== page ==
Vital Sea Defence Work Starts at Old Colwyn Prom
Work will begin on coastal defences at Old Colwyn promenade on 24 May 2021, to strengthen the Victorian sea defences and protect the promenade from high tides and rough seas. The essential work means the promenade will be closed for up to 18 months.
The scheme, managed by Conwy County Borough Council, uses locally quarried rock to create rock armour to the height of the promenade. The new defences will run from Rotary Way to Splash Point (by Old Colwyn Arches), linking up with the rock armour defences installed at the eastern end last year. A new fishing platform and step access to the beach through the rocks are also included.
The major engineering works mean that the road, footpath and cycle route will be closed from Rotary Way to Splash Point (by Old Colwyn Arches). Pedestrians will be able to use the footpath on the railway embankment at the back of the promenade, while cyclists will be diverted along Min-y-Don Avenue.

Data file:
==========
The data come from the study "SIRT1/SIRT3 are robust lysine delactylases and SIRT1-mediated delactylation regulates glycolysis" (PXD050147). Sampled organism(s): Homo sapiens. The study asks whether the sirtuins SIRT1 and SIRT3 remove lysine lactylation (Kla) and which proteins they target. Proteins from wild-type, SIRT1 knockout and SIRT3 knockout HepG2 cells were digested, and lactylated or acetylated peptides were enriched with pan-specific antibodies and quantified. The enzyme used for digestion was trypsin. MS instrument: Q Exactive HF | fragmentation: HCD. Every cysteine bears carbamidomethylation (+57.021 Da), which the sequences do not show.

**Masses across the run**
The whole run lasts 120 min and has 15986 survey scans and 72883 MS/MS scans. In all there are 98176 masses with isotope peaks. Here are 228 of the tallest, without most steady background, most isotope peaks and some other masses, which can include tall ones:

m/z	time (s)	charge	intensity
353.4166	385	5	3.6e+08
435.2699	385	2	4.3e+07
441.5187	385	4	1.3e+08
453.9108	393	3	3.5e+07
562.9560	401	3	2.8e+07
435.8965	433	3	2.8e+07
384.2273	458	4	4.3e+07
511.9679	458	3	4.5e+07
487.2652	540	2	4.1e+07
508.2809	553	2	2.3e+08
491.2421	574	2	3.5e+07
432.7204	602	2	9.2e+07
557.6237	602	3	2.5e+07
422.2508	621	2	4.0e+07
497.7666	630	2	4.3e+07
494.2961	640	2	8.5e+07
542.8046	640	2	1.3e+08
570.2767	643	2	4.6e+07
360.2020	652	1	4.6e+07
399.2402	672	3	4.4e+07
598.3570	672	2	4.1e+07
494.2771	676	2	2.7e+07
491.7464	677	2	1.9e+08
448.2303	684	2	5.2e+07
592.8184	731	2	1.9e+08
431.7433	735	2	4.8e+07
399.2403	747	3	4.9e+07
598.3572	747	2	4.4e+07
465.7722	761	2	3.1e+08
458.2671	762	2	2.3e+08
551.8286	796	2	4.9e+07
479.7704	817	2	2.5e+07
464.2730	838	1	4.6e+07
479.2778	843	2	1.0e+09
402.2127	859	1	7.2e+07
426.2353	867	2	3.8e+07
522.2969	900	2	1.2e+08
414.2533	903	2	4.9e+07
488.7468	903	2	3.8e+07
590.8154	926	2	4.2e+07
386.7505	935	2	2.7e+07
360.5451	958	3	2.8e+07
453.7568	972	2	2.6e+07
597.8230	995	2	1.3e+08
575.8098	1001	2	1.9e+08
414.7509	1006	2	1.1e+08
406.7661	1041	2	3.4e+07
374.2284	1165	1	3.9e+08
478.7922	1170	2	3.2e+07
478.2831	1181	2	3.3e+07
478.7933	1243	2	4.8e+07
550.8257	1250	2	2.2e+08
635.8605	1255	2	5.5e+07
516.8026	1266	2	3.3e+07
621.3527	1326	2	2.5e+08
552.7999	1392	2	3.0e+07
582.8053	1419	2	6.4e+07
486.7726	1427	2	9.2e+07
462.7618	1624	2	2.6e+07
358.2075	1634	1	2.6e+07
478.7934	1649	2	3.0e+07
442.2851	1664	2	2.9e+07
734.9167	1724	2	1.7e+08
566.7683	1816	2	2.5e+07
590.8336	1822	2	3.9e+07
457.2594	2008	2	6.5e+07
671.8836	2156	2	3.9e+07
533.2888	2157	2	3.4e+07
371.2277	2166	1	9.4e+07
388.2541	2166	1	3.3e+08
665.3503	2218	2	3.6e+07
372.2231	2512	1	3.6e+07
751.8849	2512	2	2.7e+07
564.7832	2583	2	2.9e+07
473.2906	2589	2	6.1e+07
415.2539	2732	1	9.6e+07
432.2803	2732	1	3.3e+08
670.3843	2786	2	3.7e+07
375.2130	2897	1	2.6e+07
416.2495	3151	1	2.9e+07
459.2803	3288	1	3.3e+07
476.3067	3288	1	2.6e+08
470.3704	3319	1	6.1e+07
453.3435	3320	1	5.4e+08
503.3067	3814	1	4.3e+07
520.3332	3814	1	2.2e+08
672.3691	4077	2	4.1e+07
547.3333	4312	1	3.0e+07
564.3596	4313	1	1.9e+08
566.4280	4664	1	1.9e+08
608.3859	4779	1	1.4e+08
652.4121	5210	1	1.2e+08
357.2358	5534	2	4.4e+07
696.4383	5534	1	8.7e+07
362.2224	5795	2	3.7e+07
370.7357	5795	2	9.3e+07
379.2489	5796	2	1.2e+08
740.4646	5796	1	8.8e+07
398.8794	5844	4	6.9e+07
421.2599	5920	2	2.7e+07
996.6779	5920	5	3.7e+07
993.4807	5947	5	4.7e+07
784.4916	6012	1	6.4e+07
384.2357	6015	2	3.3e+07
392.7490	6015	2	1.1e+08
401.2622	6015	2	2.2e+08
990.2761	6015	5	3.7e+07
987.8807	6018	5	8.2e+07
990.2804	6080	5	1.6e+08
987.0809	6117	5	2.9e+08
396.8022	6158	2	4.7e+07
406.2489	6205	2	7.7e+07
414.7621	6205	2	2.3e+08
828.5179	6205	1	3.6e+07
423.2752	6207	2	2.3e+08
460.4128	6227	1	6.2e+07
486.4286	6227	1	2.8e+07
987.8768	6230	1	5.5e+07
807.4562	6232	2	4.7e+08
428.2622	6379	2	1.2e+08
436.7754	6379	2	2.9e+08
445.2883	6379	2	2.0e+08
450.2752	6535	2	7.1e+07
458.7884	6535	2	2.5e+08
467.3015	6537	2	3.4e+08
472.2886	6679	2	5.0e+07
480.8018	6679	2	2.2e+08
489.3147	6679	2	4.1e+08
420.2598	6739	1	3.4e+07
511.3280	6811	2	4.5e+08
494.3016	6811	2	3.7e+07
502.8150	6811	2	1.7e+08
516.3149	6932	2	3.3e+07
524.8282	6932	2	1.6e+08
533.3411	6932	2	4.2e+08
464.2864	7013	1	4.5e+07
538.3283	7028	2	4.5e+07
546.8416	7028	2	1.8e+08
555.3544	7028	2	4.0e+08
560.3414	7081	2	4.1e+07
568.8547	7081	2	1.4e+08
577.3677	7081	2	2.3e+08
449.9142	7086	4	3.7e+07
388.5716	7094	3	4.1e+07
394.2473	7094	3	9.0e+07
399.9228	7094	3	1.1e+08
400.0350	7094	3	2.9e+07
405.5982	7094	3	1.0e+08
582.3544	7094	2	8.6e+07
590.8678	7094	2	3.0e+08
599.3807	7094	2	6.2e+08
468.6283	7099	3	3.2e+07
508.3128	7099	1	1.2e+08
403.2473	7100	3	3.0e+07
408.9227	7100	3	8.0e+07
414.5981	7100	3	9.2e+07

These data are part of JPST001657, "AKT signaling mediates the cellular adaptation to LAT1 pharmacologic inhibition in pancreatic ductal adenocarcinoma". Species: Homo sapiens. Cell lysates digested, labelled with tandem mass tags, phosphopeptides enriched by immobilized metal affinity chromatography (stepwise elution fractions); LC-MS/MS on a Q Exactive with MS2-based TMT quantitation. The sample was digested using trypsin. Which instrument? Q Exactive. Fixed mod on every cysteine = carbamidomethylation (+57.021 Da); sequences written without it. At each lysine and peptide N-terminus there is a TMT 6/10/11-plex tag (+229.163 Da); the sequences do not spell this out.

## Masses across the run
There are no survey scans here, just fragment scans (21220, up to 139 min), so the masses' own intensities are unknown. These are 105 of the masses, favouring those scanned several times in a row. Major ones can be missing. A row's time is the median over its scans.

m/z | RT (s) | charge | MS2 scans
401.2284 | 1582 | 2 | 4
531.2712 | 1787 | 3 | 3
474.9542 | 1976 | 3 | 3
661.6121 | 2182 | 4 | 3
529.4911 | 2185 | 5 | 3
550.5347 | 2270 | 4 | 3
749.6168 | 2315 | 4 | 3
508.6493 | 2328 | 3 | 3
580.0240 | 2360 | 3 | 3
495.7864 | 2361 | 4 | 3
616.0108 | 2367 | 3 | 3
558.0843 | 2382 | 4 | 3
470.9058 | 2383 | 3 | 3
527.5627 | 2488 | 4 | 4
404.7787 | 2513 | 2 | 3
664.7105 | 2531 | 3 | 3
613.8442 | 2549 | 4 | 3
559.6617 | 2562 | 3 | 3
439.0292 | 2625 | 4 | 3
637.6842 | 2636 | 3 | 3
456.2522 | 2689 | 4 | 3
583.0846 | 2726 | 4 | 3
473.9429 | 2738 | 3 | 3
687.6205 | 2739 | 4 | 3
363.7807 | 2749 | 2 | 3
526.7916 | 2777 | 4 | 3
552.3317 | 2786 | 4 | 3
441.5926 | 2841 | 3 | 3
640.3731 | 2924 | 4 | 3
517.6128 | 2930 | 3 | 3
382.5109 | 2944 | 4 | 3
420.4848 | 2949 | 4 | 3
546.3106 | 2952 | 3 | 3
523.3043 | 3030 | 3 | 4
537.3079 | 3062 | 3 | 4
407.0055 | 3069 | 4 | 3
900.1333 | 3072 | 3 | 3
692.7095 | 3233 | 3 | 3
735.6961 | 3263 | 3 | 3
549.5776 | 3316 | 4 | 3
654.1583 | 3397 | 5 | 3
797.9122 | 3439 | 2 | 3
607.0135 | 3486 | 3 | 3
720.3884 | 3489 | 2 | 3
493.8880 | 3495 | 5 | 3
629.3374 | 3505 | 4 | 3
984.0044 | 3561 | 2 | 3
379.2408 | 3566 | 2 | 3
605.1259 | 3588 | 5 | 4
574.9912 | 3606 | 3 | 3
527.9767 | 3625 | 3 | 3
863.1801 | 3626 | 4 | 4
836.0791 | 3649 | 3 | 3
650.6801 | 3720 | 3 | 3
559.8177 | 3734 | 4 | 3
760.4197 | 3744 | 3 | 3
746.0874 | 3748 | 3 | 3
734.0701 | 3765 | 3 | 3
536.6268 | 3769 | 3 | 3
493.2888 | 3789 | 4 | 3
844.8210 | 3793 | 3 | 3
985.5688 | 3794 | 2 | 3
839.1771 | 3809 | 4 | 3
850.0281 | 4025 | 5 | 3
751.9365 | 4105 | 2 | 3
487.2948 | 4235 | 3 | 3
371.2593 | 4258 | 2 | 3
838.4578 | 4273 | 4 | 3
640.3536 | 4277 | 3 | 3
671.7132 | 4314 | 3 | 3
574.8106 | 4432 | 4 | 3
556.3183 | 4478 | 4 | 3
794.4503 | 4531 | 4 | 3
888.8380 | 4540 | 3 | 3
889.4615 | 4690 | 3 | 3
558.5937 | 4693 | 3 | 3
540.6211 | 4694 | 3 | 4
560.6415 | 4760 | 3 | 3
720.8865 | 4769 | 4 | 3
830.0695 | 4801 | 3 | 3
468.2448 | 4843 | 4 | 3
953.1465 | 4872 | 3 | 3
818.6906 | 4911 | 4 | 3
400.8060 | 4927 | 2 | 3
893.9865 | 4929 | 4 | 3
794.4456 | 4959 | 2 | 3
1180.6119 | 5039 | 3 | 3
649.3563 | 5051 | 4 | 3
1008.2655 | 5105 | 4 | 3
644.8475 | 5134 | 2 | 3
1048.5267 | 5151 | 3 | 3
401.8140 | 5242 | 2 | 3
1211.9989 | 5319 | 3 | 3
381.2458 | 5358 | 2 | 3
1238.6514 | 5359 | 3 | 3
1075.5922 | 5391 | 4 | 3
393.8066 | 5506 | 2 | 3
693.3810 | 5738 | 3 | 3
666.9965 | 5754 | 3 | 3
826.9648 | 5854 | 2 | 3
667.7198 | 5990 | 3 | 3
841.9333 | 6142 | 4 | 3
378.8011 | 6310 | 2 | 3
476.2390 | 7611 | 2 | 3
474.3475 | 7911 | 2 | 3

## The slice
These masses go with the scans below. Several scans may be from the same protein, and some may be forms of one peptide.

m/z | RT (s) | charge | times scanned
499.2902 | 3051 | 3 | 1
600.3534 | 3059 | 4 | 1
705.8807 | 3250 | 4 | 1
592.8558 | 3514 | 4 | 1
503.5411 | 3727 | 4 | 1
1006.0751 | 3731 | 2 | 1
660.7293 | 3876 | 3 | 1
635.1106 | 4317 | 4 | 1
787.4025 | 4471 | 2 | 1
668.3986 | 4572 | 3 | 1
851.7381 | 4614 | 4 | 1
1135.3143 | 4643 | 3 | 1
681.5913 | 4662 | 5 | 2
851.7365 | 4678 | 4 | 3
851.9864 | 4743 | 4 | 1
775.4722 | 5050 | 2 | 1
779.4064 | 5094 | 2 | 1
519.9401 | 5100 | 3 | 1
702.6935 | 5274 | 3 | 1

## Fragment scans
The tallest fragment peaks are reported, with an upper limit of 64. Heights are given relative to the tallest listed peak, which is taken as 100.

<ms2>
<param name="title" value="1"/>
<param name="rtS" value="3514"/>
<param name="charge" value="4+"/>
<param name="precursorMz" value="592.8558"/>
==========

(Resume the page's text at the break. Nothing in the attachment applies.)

The work is being funded by Welsh Government, with £6.075m from the Resilient Roads Fund and an additional £3m from the Local Transport Fund. The Council is continuing to look for funding for future phases of its £35m overall plan. These future phases would protect the promenade and sea defences along the stretch east from Porth Eirias, including raising the height of the promenade by 2 metres.
“This work focuses on the section of the promenade most at risk of collapse, which would be devastating for the important infrastructure it protects, including the A55 and the North Wales Coast rail line,” said Cllr Greg Robbins, Cabinet Member for Environment and Transportation. “We’re delighted to have received an extra £3m from Welsh Government and we’ll keep working on securing more funding for the whole scheme.”
Local councillor for Colwyn ward, Cllr Cheryl Carlisle said: “We’ve been fighting a long time to preserve Old Colwyn promenade for future generations. This is major work which will have long-lasting benefits to the community, and we thank the residents of Old Colwyn for putting their trust in us to secure the funding, and to finally deliver this vital project."
Cllr Brian Cossey who also represents Old Colwyn added: “If the seawall fails - and the risks of that have been increasing - it will take out main sewers, the railway line, and the A55. It would cause massive disruption for the residents of Old Colwyn, transport chaos and economic losses for Conwy and North Wales. I’m delighted this phase of the work is starting, but there’s still more to do.”
More information: Current work (conwy.gov.uk)
Posted on 19/05/2021